Ohio Department of Job and Family Services (ODJFS) Director Matt Damschroder and former U.S. Attorney David DeVillers, the agency’s Cyber Fraud Law Enforcement Working Group Lead, provided updates today on continuous improvements in the unemployment program.
In January, ODJFS enlisted the help of a Public-Private Partnership team, which is made up of insurance, banking, and other industry experts, to help improve the unemployment call center, claims processing, and fraud detection efforts. Significant improvements have been made in each of those areas. ODJFS has hired and trained more call center employees. The average call wait time is less than 10 minutes now. Significant and aggressive anti-fraud measures have greatly reduced the number of fraudulent applications. And more than 880 employees are now processing claims, the highest number since the pandemic started.
“Ohio has been extremely proactive in our efforts to stop the widescale unemployment fraud that has been experienced nationwide during this global pandemic,” Damschroder said. “We were one of the first states to proactively enlist the help of both public- and private-sector experts, and we continue to work aggressively each and every day to ensure that Ohioans in need receive the benefits and the job-search support they deserve and need.”
Former U.S. Attorney David DeVillers is the agency’s law enforcement subject matter expert and the ODJFS liaison with the law enforcement community. He leads the Cyber Fraud Law Enforcement Working Group, which is working every day to recover funds and hold scammers accountable under the law.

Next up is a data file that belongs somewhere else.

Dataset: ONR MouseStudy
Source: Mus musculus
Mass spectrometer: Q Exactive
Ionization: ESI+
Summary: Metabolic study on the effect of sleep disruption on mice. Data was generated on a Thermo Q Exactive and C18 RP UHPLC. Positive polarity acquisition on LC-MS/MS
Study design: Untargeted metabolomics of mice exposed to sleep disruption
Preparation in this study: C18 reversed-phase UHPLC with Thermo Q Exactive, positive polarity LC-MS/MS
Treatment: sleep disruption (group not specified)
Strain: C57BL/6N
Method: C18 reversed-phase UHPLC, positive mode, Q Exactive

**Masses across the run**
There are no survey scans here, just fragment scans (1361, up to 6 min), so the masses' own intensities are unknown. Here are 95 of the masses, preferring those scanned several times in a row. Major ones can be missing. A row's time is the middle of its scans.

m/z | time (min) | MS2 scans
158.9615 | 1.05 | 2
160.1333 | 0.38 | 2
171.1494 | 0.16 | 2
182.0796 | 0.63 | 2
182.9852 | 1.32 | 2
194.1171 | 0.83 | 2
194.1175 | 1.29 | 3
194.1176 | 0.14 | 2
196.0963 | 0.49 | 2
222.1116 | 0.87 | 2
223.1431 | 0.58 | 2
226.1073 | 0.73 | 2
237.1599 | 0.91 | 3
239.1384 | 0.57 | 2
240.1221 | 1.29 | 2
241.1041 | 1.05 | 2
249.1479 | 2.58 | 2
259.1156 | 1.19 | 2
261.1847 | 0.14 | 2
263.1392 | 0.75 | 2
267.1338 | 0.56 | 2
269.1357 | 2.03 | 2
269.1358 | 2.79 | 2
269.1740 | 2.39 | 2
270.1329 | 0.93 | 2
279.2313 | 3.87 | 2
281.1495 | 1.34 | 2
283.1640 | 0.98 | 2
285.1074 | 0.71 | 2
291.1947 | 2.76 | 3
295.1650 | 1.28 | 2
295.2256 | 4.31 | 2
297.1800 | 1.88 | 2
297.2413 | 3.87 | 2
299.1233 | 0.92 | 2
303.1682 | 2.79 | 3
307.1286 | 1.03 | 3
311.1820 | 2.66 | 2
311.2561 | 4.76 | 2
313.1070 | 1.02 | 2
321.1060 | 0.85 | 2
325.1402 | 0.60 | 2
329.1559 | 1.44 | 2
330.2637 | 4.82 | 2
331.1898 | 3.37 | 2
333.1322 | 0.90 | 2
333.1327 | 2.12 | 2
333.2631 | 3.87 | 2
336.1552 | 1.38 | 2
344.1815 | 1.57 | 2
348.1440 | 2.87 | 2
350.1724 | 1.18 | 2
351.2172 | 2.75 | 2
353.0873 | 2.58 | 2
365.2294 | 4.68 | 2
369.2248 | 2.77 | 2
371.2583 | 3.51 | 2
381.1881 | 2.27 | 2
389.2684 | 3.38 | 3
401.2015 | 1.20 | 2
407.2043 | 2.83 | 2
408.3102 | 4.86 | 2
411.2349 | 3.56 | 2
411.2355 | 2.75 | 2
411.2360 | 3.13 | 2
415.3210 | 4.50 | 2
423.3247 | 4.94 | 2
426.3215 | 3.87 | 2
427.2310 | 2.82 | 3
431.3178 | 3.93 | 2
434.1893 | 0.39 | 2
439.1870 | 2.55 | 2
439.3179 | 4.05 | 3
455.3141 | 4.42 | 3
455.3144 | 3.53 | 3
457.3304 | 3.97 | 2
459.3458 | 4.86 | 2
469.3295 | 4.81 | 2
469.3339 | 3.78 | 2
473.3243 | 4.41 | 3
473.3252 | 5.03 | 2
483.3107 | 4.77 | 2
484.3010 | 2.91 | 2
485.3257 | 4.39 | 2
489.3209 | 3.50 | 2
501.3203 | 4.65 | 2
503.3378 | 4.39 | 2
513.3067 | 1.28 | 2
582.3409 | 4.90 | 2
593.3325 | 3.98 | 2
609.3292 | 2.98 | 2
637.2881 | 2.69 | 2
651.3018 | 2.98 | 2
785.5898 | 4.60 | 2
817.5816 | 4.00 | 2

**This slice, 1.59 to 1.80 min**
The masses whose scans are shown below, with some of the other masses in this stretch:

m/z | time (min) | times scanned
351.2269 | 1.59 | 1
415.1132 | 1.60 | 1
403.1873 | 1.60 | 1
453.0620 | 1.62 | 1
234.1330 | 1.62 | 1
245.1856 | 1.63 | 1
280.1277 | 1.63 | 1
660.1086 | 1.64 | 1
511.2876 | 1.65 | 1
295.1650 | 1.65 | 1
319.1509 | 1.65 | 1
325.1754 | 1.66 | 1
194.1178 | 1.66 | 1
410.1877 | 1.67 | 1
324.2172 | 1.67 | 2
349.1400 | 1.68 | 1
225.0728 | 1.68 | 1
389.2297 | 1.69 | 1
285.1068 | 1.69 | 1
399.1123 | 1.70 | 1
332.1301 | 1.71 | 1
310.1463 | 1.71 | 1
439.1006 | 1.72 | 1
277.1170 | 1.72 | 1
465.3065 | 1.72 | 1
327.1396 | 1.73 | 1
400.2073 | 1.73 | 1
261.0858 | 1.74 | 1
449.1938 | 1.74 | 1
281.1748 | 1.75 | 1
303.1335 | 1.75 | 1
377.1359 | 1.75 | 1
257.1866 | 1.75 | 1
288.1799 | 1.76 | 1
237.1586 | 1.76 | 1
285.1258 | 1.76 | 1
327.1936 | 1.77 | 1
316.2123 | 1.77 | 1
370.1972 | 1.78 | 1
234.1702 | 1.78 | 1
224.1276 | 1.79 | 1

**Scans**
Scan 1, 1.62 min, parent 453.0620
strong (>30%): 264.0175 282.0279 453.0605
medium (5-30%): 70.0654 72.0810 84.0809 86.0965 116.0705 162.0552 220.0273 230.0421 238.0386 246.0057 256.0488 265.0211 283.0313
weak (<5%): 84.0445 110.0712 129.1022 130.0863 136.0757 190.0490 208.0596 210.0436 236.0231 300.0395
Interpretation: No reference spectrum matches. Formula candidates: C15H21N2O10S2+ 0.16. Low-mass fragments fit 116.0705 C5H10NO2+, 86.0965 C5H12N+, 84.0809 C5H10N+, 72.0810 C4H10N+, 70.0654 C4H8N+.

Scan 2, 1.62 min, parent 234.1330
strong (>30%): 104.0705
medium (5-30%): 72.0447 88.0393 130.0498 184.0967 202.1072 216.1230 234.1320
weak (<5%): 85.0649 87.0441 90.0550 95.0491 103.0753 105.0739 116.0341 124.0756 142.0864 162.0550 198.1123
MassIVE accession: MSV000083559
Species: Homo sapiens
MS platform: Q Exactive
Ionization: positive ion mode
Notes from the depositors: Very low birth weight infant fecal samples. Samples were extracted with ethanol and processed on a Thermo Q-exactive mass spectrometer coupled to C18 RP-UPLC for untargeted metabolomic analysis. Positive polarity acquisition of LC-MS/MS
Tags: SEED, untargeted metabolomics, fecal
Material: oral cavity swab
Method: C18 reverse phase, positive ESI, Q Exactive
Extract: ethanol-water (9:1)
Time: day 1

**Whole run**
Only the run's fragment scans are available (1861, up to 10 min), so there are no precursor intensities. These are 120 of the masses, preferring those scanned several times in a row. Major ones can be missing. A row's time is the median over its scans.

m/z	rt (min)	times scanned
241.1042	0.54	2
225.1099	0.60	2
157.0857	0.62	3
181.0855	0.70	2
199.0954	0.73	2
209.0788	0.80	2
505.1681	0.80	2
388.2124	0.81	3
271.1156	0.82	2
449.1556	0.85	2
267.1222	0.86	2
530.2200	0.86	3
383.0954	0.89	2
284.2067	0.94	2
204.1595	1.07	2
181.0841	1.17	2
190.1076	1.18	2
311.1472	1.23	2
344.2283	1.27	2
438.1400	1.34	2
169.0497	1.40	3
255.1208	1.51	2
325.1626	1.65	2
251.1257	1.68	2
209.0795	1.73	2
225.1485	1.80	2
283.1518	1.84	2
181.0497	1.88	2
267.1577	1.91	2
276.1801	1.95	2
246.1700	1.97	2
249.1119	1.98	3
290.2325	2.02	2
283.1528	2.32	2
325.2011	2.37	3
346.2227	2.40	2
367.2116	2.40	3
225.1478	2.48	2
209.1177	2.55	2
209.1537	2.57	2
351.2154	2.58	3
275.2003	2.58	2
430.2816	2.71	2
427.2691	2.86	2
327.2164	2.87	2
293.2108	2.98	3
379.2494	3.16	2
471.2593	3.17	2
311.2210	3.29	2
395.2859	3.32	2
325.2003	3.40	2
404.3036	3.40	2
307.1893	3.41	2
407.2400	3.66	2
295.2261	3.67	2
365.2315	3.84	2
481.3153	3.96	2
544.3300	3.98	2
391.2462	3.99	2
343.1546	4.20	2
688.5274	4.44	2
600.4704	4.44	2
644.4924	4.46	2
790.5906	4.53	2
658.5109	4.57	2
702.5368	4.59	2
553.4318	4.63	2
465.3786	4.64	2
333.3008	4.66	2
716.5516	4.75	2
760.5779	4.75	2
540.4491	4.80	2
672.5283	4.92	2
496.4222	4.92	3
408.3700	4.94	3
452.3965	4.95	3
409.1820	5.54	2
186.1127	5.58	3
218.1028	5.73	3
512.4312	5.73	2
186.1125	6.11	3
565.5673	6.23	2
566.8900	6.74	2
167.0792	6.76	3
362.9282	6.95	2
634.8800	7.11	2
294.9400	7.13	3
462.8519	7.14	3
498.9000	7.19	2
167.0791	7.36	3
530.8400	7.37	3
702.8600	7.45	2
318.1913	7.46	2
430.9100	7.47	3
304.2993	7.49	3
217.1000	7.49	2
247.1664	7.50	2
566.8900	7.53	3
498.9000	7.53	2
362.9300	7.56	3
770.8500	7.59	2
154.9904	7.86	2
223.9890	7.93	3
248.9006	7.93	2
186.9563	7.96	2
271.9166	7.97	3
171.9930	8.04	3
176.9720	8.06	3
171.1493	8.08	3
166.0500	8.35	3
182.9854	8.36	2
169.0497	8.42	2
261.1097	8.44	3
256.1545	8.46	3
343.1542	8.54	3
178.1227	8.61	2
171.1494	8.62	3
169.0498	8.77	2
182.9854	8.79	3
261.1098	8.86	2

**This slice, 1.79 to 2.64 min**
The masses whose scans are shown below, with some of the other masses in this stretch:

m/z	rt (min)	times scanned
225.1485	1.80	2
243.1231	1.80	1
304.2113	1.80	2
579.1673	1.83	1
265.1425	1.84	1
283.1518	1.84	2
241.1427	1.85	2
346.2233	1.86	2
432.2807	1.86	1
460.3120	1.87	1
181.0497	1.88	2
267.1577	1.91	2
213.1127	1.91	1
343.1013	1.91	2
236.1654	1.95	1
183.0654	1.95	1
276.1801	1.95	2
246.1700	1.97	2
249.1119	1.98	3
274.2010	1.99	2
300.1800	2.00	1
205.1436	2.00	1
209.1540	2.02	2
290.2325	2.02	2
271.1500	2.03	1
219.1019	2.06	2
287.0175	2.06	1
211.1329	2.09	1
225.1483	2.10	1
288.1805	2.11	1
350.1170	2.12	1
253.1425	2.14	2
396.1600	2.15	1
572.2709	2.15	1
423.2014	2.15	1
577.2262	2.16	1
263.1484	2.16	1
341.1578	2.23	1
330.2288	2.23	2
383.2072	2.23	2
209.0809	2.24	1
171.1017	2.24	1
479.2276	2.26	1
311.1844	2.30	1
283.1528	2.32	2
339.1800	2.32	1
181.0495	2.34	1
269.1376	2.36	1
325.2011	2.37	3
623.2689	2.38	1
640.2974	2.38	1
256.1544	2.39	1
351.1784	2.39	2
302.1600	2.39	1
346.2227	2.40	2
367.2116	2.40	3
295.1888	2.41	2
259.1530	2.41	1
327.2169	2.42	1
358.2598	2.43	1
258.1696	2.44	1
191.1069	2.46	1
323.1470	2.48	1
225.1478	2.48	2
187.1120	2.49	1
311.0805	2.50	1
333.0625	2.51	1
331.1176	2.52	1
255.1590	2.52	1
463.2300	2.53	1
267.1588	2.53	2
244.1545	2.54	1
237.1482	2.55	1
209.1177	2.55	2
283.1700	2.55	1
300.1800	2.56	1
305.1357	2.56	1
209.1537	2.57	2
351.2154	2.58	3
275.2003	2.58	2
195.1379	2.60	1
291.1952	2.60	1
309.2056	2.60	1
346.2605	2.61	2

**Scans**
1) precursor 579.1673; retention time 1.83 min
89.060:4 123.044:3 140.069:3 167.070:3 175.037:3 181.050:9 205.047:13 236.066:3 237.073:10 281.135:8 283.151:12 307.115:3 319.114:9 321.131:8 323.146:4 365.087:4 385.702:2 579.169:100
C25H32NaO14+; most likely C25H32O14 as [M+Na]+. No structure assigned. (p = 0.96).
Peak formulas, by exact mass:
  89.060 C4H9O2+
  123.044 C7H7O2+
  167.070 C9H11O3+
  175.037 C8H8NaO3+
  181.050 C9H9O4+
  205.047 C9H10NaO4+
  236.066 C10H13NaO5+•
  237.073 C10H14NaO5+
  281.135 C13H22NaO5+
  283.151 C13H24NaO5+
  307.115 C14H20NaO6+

“Unemployment benefits are intended for the Ohioans who truly need them and qualify for them. During the pandemic, scammers went after those benefits. And now we are going after them,” DeVillers said. “The Cyber Fraud Law Enforcement Working Group that I’m leading with ODJFS and the Public-Private Partnership Team is unique. In fact, I don’t know of any other state that has such a public-private partnership to push aggressively on the law enforcement side.”
The Cyber Fraud Law Enforcement Working Group began work in March. Since then, the team has established partnerships with seven federal agencies and more than 50 financial institutions to recover fraudulent funds. The group is conducting data analysis to identify groups of claims that share suspicious commonalities and created a protocol to share data and information quickly, efficiently, and securely so that the federal partners can investigate.
Director Damschroder also provided updates on the department’s efforts to address non-fraud overpayments, as well as efforts to assist Ohioans defrauded by criminals taking control of claimants’ accounts. Federal changes in unemployment rules, criteria, and claims volume resulted in widespread overpayments of benefits across the nation. Damschroder noted that Ohio is finalizing a process that will allow legitimate claimants with non-fraud overpayments due to no fault of their own to request a waiver. If a waiver is approved, claimants will not have to pay back funds previously labelled as an overpayment and could receive benefits that were previously withheld due to an overpayment status. Director Damschroder noted that customers will soon be notified about how to apply for a waiver. Processing of waivers could begin later this summer.
ODJFS continues to assist claimants who indicate that their bank account information was changed by someone else. Referred to as “account takeovers,” this type of crime is typically the result of phishing schemes, having personal information compromised by using public Wi-Fi, or using the same password for multiple sites.
Anyone whose weekly unemployment benefits appear in their accounts as being paid, but who have not received these funds, should take two actions:
- Call ODJFS at 1-877-644-6562 (1-877-OHIO-JOB) to change their PIN number and re-verify their identity so that they will receive future payments, and
- Notify the FBI by making a report at IC3.gov. This will help the Bureau investigators triage these phishing schemes to the appropriate federal, state or local law enforcement officials.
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